Parallel Lines and Perpendicular Lines
We define parallel and perpendicular lines as follows:
Definition of Parallel
and Perpendicular Lines
Let two lines be given with slopes m_{1} and m_{2}.

The lines are parallel if they have the same slope,
that is
m_{1}
= m_{2}

The lines are perpendicular
if
m_{1} = 1/m_{2}

Example:
Find the equation of the line that passes through the
point (1,4) and is perpendicular to the line
3x  2y = 5
Solution:
First notice that to find the equation of a line we
need a point and a slope. We have the point, namely (1,4). To
get the slope we solve for y in the other line:
2y = 3x  5
y = 3/2 x  5/2
Since the slope of the perpendicular line is 3/2, the slope of our line is
2/3. Now we use the pointslope form:
y  4 = 3/2 (x  1)
y = 3/2 x +5/2.
Recall that a horizontal line is of the form
y = constant
and a vertical line is of the form
x = constant
Example
Find
the equation of the line through the point (5,4) that is vertical
Solution
We know that the form of the equation is:
x = constant
Since it passes
through (5,4) which as xcoordinate 5 that constant must be 5. We
conclude that the equation of the line is
x =
5
To interactively investigate
equations of lines go to
http://mathcsjava.emporia.edu/~greenlar/ParPerp/ParPerp.html

Quadratic Functions in Standard Form
Recall what the function
y = x^{2}
looks like. It is a parabola
with vertex at the origin. We can use shifting techniques to graph
y = 3(x  2)^{2} + 4
We see that the vertex is shifted to the right by 2 units and up 4 units.
There is vertical stretching by a factor of three. In general,
we say that a quadratic is in standard form if it looks like:
Standard Form of a
Quadratic
y = a(x  h)^{2} + k 
Here the h represents the horizontal shift, the k represents the vertical
shift, and the a represents the stretching factor. If a is negative
the parabola is concave down (looks like a frown).
To put a quadratic in standard form, we complete the square:
Example:
Put the following in standard form
y = 2x^{2 } 8x + 2

Factor the leading coefficient:
y =
2(x^{2 } 4x + 1)

Calculate
b/2:
(4)/2 = 2

Square the solution above:
2^{2}
= 4

Add and subtract answer from part three inside
parentheses:
y = 2(x^{2 }
4x + 4  4 + 1)

Regroup:
y
= 2[(x^{2 } 4x + 4 )  3]

Factor the inner parentheses using part two as a hint:
y = 2[(x 
2)^{2}  3]

Multiply out the outer constant:
y = 2(x  2)^{2}
 6

Applications:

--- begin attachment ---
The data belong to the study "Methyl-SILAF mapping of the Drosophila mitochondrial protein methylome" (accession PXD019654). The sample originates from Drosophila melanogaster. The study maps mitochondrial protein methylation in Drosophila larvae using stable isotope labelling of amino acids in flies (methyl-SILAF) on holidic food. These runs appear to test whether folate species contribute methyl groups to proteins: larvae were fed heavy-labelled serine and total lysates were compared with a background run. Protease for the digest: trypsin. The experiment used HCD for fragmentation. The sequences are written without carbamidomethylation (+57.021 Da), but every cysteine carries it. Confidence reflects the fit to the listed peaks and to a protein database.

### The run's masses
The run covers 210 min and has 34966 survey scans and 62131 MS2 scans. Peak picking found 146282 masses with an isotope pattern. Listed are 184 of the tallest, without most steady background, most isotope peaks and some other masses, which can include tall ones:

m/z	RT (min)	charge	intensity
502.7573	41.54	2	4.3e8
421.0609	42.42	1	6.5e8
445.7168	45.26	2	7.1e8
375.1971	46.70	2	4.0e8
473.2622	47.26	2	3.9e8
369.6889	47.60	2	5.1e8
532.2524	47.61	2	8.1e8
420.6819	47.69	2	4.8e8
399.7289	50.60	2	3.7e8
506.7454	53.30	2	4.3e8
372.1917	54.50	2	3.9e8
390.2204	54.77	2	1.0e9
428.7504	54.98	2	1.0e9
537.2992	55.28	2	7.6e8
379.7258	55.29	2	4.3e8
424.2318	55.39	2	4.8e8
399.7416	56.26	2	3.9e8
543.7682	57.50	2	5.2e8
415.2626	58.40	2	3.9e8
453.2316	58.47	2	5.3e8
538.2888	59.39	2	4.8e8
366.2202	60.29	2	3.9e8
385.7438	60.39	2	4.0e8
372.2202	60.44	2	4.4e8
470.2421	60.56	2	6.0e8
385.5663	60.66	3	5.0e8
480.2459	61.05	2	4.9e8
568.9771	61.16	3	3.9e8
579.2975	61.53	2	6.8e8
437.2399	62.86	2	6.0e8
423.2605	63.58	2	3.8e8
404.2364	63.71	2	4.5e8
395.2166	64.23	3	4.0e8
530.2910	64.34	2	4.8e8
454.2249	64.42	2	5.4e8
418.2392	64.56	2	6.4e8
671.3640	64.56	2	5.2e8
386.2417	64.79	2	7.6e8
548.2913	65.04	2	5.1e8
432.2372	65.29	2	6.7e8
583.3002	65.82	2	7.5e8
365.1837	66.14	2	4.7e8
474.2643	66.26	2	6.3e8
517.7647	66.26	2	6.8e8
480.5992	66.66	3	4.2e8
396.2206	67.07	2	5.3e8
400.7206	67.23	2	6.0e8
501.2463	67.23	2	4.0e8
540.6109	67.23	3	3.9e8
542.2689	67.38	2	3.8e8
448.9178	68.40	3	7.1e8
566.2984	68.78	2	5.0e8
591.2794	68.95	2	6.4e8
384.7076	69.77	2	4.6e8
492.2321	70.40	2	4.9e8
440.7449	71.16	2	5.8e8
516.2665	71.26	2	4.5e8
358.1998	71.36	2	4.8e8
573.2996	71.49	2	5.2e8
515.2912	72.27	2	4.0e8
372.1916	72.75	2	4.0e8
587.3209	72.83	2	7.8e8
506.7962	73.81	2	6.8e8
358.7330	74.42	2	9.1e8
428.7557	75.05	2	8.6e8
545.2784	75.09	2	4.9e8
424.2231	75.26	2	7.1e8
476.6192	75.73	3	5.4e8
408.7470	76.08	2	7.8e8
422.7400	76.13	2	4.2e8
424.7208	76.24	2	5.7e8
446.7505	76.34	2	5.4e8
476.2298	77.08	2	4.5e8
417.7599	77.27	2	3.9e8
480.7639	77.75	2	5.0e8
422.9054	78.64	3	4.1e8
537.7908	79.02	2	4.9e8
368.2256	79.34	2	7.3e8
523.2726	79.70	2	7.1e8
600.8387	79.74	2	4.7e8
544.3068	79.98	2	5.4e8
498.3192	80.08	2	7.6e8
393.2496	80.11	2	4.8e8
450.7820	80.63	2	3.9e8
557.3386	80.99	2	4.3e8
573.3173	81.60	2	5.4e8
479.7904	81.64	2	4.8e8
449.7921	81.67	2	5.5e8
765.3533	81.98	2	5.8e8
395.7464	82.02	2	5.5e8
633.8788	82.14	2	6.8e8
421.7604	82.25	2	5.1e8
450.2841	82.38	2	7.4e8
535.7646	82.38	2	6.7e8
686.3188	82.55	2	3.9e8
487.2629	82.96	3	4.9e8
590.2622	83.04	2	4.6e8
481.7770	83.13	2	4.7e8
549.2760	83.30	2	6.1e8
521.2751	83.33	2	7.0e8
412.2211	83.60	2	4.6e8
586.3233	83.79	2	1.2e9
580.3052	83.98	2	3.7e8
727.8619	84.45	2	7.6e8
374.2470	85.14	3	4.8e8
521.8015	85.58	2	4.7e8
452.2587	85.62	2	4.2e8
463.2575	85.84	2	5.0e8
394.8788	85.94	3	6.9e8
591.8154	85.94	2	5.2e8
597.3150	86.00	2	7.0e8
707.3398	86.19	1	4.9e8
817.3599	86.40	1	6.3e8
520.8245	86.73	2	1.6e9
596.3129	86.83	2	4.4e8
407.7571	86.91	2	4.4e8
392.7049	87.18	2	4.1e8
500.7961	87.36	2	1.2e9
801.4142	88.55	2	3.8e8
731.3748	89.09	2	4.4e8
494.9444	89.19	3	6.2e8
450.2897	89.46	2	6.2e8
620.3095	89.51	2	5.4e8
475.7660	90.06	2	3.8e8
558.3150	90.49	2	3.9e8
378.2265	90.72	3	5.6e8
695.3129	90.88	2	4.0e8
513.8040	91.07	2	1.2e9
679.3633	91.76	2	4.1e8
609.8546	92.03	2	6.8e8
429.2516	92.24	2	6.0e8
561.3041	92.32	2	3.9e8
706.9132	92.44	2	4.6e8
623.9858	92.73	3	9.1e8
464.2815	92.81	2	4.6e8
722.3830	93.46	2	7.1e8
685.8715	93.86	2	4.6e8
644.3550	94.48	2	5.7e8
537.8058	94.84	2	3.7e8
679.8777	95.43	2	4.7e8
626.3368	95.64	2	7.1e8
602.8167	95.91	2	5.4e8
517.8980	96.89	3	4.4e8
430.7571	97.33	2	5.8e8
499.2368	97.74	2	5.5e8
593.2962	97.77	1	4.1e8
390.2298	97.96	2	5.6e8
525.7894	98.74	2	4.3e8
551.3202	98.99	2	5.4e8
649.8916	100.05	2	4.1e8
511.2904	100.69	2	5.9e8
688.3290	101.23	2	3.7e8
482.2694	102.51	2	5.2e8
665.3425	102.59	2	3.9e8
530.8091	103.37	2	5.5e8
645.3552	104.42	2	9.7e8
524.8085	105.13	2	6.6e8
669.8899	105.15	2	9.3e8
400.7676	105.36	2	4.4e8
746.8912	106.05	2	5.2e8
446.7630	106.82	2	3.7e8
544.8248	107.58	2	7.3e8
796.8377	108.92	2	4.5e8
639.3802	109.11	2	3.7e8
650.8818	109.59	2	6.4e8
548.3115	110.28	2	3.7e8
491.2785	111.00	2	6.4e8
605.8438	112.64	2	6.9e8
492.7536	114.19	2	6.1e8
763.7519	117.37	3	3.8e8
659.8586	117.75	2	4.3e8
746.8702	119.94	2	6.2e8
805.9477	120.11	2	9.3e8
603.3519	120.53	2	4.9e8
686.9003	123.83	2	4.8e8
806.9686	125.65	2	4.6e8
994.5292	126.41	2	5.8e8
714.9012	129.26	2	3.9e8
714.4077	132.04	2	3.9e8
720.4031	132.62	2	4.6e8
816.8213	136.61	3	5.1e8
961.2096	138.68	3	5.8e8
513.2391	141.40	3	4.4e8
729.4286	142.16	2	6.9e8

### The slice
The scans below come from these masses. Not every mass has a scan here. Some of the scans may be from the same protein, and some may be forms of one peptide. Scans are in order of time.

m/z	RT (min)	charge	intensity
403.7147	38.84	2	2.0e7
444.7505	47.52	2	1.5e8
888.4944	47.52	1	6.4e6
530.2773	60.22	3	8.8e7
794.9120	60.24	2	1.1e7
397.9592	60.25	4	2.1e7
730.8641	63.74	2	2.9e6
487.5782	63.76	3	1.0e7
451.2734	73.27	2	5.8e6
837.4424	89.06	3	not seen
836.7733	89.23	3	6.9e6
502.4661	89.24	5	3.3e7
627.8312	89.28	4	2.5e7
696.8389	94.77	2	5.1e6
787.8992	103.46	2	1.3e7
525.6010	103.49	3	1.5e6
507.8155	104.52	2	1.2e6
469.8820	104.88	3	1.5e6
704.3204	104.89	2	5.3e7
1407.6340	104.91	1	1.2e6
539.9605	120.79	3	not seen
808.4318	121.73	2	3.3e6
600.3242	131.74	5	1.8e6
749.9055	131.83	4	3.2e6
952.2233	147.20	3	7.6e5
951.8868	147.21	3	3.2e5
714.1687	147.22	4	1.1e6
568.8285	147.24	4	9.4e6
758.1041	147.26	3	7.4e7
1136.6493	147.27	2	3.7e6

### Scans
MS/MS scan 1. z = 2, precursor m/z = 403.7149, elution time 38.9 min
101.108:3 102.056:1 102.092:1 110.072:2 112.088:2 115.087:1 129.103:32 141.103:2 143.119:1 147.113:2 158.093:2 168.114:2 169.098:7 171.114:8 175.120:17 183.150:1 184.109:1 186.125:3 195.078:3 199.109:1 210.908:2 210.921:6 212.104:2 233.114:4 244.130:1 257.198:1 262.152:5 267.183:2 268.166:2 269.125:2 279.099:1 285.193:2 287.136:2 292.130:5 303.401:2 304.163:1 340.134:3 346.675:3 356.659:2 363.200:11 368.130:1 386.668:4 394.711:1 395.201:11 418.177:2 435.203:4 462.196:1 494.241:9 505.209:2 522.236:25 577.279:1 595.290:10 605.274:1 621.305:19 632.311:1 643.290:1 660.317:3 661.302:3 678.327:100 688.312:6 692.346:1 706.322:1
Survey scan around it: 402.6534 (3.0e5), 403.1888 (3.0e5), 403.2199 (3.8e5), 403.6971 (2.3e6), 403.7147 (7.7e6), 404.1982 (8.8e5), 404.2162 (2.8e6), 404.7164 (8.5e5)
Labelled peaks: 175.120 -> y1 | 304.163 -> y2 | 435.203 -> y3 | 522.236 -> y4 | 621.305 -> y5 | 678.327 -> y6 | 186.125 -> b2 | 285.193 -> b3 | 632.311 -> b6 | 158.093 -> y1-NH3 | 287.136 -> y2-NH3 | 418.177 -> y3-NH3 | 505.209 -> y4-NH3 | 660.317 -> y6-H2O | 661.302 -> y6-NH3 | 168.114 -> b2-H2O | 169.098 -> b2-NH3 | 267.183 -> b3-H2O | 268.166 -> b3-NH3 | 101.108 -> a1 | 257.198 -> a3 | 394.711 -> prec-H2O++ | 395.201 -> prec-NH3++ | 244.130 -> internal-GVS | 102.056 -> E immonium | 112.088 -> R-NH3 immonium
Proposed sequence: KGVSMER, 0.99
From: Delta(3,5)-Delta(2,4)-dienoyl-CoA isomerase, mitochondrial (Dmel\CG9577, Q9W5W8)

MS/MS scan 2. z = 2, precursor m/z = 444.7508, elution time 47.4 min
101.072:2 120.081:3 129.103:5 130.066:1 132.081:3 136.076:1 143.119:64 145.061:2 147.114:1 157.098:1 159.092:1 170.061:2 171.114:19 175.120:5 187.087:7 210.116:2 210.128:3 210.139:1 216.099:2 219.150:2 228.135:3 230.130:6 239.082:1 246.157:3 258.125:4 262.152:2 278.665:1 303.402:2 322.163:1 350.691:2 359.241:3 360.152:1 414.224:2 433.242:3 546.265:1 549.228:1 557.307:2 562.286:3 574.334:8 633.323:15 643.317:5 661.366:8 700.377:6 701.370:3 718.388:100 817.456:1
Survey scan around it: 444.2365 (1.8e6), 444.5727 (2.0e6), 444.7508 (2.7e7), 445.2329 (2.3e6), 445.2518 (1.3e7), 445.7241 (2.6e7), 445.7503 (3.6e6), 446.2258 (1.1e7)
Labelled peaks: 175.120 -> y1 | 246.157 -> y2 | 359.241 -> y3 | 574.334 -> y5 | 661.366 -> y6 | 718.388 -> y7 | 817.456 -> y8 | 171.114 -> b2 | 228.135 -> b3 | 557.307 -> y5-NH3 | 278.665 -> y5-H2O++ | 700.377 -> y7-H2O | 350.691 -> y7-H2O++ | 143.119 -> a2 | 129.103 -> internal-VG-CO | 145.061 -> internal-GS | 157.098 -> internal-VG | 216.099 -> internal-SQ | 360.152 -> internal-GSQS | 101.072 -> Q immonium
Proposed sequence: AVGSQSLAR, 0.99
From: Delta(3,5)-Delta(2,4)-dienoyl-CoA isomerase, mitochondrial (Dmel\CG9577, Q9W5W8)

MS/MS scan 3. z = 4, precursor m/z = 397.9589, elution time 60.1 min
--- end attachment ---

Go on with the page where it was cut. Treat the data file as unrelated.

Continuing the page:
Newton's law of motion:
Newton discovered that if an object is thrown from an initial height of
s_{0} feet with an initial velocity of v_{0} feet per second
then the position of the function of the object is
s = 16t^{2} + v_{0}t + s_{0
}
Example:
If you throw a basketball from five feet with an initial velocity of 25 feet
per second, how long will it take to hit the ground? How high will
the ball go and when is this maximum height attained? For what times will the ball be higher than 7 feet?
Solution
We have that
v_{0}
= 25 and s_{0} = 5
so that
s = 16t^{2} + 25t + 5
When it hits the ground
s = 0
or
0 = 16t^{2}
+ 25t + 5
We get the two solutions
t = 1.74 and t = 1.74
Notice that a negative
time means is not the solution, hence the ball hits the ground after 1.74
seconds.
To find out how high the ball will go, we are after the s coordinate of the
vertex. We put the equation into standard form
 Factor the leading coefficient:
y =
16(x^{2 } 25/16 x  5/16)
 Calculate
b/2:
(25/16)/2 = 25/32
 Square the solution above:
(25/32)^{2} = 0.61
 Add and subtract answer from part three inside
parentheses:
y =
16(x^{2 } 25/16 x + 0.61  0.61 + 5/16)
 Regroup:
y
= 16[(x^{2 } 25/16 x + 0.61 )  0.61]

Factor the inner parentheses using part two as a hint:
y = 16[(x 
25/32)^{2}  0.61]

Multiply out the outer constant:
y = 16(x 
25/32)^{2}
+ 9.77
Now we can say that the ball will reach a height of 9.77 feet 25/32
seconds after it was released.
To find out when the ball will be higher than 7 feet we solve
7 < 16t^{2} + 25t + 5
or
0
< 16t^{2} + 25t  2
Using the quadratic formula we find the roots
at
t =
0.085 and t = 1.48
So that the ball will be higher than 7 feet between
0.085 seconds and 1.48 seconds.